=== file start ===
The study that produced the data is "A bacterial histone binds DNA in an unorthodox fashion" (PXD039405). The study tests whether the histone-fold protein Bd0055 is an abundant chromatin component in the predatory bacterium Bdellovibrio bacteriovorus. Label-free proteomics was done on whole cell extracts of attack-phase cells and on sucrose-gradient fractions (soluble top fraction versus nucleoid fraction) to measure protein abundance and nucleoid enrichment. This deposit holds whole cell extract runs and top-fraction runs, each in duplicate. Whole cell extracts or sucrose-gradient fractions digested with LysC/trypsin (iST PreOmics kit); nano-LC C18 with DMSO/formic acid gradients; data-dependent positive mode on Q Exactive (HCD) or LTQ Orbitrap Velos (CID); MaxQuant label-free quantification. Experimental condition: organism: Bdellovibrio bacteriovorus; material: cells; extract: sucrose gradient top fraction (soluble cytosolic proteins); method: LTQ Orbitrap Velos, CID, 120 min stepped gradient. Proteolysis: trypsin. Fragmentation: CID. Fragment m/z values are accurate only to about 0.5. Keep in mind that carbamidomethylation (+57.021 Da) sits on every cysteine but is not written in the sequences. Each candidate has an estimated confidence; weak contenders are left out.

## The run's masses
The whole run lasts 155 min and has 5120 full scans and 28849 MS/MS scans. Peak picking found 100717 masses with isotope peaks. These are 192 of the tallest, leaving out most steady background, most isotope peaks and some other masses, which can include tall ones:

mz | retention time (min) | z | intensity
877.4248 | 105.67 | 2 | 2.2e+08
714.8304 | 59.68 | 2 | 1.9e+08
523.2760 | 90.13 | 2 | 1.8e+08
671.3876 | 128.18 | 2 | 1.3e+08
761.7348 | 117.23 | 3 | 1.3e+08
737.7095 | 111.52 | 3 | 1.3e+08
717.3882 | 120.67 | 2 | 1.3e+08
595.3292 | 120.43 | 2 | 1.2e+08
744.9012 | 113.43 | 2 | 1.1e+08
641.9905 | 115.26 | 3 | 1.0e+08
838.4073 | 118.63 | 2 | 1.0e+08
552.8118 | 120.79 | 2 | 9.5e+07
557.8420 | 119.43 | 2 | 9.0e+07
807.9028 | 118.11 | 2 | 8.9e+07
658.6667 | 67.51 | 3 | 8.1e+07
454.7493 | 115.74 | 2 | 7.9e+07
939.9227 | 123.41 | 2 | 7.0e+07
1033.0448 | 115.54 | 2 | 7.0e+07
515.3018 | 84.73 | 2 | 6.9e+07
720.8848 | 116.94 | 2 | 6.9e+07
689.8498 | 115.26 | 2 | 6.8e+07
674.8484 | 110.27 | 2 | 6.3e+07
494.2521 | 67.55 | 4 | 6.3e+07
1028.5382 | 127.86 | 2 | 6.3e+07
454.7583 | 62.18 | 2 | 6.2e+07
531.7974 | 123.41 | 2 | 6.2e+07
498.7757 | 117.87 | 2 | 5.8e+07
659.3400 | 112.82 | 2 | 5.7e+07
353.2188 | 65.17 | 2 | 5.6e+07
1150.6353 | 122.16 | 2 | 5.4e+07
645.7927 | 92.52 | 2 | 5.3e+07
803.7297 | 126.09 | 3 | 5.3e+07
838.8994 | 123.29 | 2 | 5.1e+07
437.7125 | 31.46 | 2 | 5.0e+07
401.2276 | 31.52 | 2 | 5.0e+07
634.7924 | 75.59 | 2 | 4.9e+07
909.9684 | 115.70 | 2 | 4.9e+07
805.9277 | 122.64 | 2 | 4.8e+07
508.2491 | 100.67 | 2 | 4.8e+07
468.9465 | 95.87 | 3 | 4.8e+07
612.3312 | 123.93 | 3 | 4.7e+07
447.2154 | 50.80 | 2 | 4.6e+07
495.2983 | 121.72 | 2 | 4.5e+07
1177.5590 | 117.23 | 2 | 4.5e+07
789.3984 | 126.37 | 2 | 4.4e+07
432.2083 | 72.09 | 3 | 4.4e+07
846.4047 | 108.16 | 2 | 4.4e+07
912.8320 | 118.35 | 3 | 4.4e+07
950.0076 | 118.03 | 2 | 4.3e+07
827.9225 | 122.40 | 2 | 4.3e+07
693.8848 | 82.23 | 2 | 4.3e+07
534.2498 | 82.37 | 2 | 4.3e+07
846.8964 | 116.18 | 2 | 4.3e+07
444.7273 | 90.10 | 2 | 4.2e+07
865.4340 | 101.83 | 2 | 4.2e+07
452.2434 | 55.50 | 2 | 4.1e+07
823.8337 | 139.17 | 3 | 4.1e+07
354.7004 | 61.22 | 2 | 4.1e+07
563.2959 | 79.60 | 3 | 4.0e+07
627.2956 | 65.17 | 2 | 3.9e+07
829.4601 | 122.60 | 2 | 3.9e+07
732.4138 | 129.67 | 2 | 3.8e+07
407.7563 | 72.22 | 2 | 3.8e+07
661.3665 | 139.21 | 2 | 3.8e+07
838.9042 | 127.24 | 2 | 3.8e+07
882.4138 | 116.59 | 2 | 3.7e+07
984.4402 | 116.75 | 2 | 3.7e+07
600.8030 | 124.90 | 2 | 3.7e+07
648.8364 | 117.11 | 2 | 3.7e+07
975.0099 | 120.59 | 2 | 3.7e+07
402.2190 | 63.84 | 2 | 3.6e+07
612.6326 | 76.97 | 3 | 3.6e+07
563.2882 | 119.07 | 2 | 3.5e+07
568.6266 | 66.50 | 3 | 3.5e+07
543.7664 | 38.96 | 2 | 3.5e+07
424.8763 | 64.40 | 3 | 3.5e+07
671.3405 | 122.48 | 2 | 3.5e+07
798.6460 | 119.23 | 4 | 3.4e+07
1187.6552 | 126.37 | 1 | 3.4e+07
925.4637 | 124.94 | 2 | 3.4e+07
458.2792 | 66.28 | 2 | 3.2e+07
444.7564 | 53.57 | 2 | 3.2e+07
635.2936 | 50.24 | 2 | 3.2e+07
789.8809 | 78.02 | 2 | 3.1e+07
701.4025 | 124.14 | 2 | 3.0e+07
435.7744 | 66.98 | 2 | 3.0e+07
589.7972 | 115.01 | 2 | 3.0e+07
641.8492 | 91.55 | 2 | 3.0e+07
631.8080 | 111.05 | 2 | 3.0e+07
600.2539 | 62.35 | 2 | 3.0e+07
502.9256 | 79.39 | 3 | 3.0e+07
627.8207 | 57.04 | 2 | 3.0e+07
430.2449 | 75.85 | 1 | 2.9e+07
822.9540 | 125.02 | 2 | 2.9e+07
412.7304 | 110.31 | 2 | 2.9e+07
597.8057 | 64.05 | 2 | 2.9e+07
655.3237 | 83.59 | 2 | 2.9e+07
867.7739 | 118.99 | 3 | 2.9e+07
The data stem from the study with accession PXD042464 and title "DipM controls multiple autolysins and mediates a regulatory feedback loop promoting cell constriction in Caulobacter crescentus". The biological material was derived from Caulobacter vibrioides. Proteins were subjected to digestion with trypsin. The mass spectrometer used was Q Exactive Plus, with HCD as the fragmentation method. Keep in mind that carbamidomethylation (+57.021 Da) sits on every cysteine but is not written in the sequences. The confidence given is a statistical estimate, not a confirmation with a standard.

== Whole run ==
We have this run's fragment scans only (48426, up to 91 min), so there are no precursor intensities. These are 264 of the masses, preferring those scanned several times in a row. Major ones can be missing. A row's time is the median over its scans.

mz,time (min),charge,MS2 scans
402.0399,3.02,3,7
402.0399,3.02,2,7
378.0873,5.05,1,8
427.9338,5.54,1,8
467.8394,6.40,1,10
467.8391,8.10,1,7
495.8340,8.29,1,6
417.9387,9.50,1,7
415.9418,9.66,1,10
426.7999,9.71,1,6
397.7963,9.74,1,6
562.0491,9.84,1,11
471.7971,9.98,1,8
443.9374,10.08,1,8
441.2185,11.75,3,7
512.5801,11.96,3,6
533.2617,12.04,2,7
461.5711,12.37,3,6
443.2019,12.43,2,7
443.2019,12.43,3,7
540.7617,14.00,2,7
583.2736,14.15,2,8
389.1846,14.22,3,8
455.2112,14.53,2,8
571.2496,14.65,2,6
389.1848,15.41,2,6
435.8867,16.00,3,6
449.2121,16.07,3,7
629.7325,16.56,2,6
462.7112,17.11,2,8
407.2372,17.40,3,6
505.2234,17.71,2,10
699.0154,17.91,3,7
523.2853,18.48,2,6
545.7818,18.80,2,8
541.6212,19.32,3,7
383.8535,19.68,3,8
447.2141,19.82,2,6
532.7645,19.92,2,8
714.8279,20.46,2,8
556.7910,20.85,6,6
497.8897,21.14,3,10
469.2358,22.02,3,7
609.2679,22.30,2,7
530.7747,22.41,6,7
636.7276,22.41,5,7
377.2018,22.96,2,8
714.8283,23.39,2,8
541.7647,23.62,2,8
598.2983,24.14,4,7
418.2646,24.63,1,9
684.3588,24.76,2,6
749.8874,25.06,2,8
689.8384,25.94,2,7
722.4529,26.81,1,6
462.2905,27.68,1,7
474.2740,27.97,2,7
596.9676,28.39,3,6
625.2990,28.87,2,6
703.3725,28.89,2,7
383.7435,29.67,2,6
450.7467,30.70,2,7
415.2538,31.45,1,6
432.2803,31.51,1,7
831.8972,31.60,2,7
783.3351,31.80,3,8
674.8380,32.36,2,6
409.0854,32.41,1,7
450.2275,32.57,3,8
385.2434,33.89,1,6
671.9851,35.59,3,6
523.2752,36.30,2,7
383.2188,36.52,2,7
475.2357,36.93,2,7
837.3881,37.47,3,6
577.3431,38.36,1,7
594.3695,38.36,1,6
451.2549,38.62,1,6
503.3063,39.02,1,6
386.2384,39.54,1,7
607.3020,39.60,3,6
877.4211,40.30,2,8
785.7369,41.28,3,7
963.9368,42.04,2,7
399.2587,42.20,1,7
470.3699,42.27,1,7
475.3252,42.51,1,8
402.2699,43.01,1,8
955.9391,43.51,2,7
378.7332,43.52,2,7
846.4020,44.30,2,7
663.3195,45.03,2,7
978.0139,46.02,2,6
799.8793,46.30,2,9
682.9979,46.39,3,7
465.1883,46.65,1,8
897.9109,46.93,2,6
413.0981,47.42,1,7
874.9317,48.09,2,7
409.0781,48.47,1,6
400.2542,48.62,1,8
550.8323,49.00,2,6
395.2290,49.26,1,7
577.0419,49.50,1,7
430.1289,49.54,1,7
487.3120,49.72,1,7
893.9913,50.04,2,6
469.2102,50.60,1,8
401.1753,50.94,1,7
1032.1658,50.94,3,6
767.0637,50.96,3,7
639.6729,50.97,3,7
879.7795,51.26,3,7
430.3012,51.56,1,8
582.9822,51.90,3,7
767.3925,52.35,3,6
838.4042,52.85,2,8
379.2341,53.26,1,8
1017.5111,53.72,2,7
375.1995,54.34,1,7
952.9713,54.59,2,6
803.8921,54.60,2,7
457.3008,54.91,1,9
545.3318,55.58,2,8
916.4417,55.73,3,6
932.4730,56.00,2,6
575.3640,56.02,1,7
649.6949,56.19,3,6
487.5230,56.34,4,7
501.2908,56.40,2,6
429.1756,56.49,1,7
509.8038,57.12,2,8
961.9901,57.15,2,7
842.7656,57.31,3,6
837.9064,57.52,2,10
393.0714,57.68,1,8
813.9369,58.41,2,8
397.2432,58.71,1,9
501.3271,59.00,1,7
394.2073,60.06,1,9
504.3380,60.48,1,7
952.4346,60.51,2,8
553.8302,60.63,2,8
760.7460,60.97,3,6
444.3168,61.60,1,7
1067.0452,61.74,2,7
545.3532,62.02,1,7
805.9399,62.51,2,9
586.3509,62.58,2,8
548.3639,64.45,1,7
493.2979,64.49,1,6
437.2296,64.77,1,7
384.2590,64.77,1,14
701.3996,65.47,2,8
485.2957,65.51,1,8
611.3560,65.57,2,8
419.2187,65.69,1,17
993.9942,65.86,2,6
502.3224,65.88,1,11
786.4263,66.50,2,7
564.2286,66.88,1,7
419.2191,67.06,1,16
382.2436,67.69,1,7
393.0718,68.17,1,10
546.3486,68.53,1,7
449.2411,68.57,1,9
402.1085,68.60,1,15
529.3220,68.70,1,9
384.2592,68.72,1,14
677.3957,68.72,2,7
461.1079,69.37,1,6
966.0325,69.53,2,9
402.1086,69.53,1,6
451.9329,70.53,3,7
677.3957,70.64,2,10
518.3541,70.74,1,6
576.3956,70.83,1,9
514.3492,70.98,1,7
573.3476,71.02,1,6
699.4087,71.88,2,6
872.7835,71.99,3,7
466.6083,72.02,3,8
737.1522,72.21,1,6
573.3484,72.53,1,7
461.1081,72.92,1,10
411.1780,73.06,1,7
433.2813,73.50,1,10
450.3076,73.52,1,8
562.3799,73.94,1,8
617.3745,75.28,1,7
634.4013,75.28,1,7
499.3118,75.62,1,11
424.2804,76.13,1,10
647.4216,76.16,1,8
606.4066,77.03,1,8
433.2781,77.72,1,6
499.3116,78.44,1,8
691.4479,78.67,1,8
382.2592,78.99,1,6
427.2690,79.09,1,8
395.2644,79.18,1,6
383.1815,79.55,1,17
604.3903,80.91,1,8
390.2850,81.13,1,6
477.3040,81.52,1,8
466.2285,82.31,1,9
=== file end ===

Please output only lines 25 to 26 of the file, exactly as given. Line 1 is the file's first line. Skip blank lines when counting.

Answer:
689.8498 | 115.26 | 2 | 6.8e+07
674.8484 | 110.27 | 2 | 6.3e+07